Optimistic love of America sentiment of play
Director's Notes: Flora, the Red Menace
September 26, 2019
My first encounter with Flora, the Red Menace was through the original cast recording of the 1965 Broadway production. The library at my undergraduate university had an incredible collection of Broadway cast recordings and I would regularly check out stacks of albums from shows I didn’t know.
In one of those stacks was Flora. Here was Kander and Ebb’s first Broadway show, starring a young Liza Minelli. It sounded promising, but upon listening to it, my reaction was definitely mixed! There were some great songs, but also some pretty lame ones, and the album’s liner notes described a story that seemed awfully complicated and confusing. Apparently, others agreed: The original production ran for only 87 performances. But the reviews raved about several of the show’s songs and Minelli’s performance in particular — she won the Tony Award that season for best performance by a leading actress in a musical.
So for years Flora existed in my head as “that Liza show with some great songs.” Then in the mid-’90s I stumbled upon a new recording of the show, a totally revised version that cut the huge cast down to nine actors, kept all the great songs, replaced the weak songs with much better ones, and presented the story within the context of the production being produced by the Federal Theatre Project in 1935.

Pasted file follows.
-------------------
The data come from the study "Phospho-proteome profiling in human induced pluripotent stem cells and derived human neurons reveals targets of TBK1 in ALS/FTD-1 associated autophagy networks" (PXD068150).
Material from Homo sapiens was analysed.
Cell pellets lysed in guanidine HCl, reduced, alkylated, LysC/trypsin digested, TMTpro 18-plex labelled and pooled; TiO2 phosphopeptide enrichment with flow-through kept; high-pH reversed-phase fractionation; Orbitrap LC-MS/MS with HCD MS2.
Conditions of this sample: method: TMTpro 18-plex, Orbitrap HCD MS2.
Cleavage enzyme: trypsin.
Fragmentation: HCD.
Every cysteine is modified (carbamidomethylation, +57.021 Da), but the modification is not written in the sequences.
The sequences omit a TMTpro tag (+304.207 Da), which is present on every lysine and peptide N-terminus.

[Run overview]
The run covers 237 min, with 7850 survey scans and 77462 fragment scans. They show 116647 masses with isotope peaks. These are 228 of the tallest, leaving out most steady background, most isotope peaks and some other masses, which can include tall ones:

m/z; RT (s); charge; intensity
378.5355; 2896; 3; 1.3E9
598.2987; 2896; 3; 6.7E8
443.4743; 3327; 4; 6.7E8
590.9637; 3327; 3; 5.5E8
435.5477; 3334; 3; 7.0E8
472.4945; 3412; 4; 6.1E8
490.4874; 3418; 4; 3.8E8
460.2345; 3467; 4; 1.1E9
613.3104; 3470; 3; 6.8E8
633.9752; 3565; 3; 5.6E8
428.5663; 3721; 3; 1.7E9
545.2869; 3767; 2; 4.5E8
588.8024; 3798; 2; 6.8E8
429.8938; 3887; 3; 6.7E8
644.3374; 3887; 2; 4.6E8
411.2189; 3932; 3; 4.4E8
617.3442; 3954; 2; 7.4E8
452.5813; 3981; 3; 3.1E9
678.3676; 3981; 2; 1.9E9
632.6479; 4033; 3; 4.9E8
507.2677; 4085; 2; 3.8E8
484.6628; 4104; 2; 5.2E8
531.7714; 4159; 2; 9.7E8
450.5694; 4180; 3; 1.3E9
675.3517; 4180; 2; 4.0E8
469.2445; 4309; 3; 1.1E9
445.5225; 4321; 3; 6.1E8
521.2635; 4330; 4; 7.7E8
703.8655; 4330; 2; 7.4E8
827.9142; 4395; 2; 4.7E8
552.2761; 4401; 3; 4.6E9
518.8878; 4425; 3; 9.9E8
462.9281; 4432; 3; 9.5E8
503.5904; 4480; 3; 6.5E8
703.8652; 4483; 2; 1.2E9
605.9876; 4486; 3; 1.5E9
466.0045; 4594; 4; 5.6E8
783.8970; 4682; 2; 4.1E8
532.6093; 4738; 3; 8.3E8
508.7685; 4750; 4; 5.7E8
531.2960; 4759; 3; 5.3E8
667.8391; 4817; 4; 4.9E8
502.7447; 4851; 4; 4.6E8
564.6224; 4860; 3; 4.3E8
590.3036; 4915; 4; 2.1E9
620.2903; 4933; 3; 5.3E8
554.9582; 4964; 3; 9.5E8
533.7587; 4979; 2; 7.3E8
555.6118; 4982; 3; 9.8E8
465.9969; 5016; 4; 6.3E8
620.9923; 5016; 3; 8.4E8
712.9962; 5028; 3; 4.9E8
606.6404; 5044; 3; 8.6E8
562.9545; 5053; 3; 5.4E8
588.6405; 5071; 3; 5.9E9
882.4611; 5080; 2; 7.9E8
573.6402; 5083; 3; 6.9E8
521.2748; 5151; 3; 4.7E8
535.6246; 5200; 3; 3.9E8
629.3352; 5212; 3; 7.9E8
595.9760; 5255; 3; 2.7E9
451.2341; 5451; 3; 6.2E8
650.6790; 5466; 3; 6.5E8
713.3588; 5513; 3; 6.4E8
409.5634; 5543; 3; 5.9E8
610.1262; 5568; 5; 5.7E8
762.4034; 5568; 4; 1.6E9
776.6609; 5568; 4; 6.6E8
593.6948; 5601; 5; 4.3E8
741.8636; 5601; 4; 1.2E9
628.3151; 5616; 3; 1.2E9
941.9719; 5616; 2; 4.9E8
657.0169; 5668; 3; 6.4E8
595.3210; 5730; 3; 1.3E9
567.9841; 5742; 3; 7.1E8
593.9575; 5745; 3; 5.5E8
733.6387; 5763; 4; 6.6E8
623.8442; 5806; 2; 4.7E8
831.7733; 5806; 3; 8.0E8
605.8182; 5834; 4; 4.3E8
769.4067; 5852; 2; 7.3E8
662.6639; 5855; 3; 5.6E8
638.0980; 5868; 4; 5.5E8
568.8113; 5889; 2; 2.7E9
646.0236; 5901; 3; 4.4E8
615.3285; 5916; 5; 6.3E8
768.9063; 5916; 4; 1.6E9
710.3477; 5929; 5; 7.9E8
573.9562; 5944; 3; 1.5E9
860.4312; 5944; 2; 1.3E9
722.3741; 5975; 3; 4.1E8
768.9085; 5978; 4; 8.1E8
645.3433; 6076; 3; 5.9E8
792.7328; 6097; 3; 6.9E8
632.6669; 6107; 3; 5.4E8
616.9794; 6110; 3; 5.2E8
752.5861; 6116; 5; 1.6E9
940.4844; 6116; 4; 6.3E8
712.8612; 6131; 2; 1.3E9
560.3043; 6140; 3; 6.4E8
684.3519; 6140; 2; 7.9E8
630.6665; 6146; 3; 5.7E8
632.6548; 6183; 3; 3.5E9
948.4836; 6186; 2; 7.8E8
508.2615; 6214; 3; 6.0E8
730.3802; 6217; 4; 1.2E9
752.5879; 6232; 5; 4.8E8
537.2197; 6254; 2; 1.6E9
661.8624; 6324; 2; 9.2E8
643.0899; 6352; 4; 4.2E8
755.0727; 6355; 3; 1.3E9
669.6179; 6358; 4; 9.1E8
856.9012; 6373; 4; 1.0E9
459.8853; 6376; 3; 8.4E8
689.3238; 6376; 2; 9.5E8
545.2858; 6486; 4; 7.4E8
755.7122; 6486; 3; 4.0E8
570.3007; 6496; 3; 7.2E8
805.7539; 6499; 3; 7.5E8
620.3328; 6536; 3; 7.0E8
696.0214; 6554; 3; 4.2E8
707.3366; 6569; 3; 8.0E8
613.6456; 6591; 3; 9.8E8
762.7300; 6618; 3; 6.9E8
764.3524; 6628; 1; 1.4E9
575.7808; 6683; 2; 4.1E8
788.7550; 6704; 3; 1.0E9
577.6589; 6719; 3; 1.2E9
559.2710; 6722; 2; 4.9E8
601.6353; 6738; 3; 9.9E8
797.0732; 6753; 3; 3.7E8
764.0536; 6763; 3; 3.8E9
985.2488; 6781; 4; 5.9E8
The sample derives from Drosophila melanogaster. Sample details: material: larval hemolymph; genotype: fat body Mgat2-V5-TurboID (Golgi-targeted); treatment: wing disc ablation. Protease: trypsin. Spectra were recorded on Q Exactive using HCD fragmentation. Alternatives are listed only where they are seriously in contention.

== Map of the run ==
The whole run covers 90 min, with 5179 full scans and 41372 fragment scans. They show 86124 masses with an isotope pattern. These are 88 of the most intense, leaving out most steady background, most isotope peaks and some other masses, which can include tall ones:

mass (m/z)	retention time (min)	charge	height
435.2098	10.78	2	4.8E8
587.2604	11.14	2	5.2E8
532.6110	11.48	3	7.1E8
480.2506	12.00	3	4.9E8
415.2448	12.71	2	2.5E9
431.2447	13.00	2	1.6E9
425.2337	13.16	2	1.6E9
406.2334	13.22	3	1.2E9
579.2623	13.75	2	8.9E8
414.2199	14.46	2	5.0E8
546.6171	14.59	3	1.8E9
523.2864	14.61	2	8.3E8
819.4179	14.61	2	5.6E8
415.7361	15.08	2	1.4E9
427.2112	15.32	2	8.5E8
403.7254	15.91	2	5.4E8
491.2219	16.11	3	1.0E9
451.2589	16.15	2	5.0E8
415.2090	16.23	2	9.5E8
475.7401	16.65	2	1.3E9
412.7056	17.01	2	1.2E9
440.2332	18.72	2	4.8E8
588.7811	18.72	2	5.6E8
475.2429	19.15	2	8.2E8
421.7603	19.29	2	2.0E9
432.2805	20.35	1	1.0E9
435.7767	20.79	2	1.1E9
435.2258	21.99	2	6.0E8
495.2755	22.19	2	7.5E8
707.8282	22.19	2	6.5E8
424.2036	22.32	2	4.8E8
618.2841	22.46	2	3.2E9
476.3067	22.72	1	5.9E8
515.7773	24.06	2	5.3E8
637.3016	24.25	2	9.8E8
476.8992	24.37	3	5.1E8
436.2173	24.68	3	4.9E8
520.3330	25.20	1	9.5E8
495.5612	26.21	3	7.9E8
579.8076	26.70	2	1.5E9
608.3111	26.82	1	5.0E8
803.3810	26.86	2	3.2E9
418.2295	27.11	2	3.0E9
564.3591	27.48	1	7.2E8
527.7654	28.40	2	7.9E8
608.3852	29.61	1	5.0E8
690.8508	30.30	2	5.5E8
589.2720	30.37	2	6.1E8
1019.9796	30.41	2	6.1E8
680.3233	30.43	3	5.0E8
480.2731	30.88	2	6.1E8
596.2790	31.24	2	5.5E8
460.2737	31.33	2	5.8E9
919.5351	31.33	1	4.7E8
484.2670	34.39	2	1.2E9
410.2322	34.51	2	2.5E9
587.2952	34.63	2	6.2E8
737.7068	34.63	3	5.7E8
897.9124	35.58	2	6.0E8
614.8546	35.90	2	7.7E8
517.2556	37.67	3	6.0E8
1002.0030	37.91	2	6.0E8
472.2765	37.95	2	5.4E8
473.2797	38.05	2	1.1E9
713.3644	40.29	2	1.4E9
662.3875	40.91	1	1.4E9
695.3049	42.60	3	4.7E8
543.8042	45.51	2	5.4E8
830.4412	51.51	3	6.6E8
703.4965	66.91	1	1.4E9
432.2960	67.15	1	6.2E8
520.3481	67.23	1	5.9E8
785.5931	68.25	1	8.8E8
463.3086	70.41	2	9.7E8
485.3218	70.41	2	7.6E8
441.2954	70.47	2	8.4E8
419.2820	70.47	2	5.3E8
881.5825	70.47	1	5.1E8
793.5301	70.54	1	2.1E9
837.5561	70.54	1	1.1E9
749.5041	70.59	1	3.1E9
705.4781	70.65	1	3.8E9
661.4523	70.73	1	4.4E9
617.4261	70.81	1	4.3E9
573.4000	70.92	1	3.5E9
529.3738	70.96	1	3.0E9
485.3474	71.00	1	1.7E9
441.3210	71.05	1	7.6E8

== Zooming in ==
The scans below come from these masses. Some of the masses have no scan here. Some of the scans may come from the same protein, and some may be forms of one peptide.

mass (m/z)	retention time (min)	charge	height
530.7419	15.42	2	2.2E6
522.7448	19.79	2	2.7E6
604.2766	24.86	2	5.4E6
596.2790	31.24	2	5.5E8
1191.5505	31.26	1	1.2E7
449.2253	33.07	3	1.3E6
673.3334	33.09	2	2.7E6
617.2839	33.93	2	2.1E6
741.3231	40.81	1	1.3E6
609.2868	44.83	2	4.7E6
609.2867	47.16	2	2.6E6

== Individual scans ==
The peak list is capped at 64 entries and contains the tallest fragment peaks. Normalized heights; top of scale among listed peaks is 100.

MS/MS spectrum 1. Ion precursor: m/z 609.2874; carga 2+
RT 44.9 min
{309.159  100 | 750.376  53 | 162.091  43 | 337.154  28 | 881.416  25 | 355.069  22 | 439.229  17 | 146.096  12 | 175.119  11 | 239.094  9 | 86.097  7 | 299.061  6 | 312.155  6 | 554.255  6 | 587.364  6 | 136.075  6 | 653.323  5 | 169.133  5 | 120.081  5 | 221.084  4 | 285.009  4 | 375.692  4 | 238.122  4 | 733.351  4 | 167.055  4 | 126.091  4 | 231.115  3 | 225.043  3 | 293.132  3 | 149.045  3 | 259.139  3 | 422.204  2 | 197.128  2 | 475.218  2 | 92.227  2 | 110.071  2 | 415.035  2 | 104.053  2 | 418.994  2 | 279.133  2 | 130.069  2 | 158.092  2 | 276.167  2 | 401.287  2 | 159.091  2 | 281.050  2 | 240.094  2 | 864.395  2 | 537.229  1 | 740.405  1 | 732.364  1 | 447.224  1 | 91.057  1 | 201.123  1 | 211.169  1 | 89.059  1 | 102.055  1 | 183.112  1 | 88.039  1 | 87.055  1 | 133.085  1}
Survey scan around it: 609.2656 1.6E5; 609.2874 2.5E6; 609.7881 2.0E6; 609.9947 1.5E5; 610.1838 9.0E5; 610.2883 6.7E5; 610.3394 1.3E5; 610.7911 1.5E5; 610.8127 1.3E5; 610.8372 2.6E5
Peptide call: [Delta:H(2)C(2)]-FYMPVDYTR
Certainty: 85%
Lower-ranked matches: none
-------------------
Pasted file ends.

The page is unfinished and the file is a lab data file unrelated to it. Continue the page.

Suddenly the show came alive for me and the simple story of an optimistic, eager young woman and her artistic friends trying to make their way in the midst of the Great Depression had new resonance.
Her connection to the ideals of the American Communist Party of the 1930s became more than an excuse to be with the man she loved, as it appeared to be in the original version. Here it became an outgrowth of her desire to make America a better place. Although her actions backfire against her and she suffers significant loses, her spirit and idealistic optimism persist.
It is with that sentiment that I approached this production in our own divided, troubled America of today.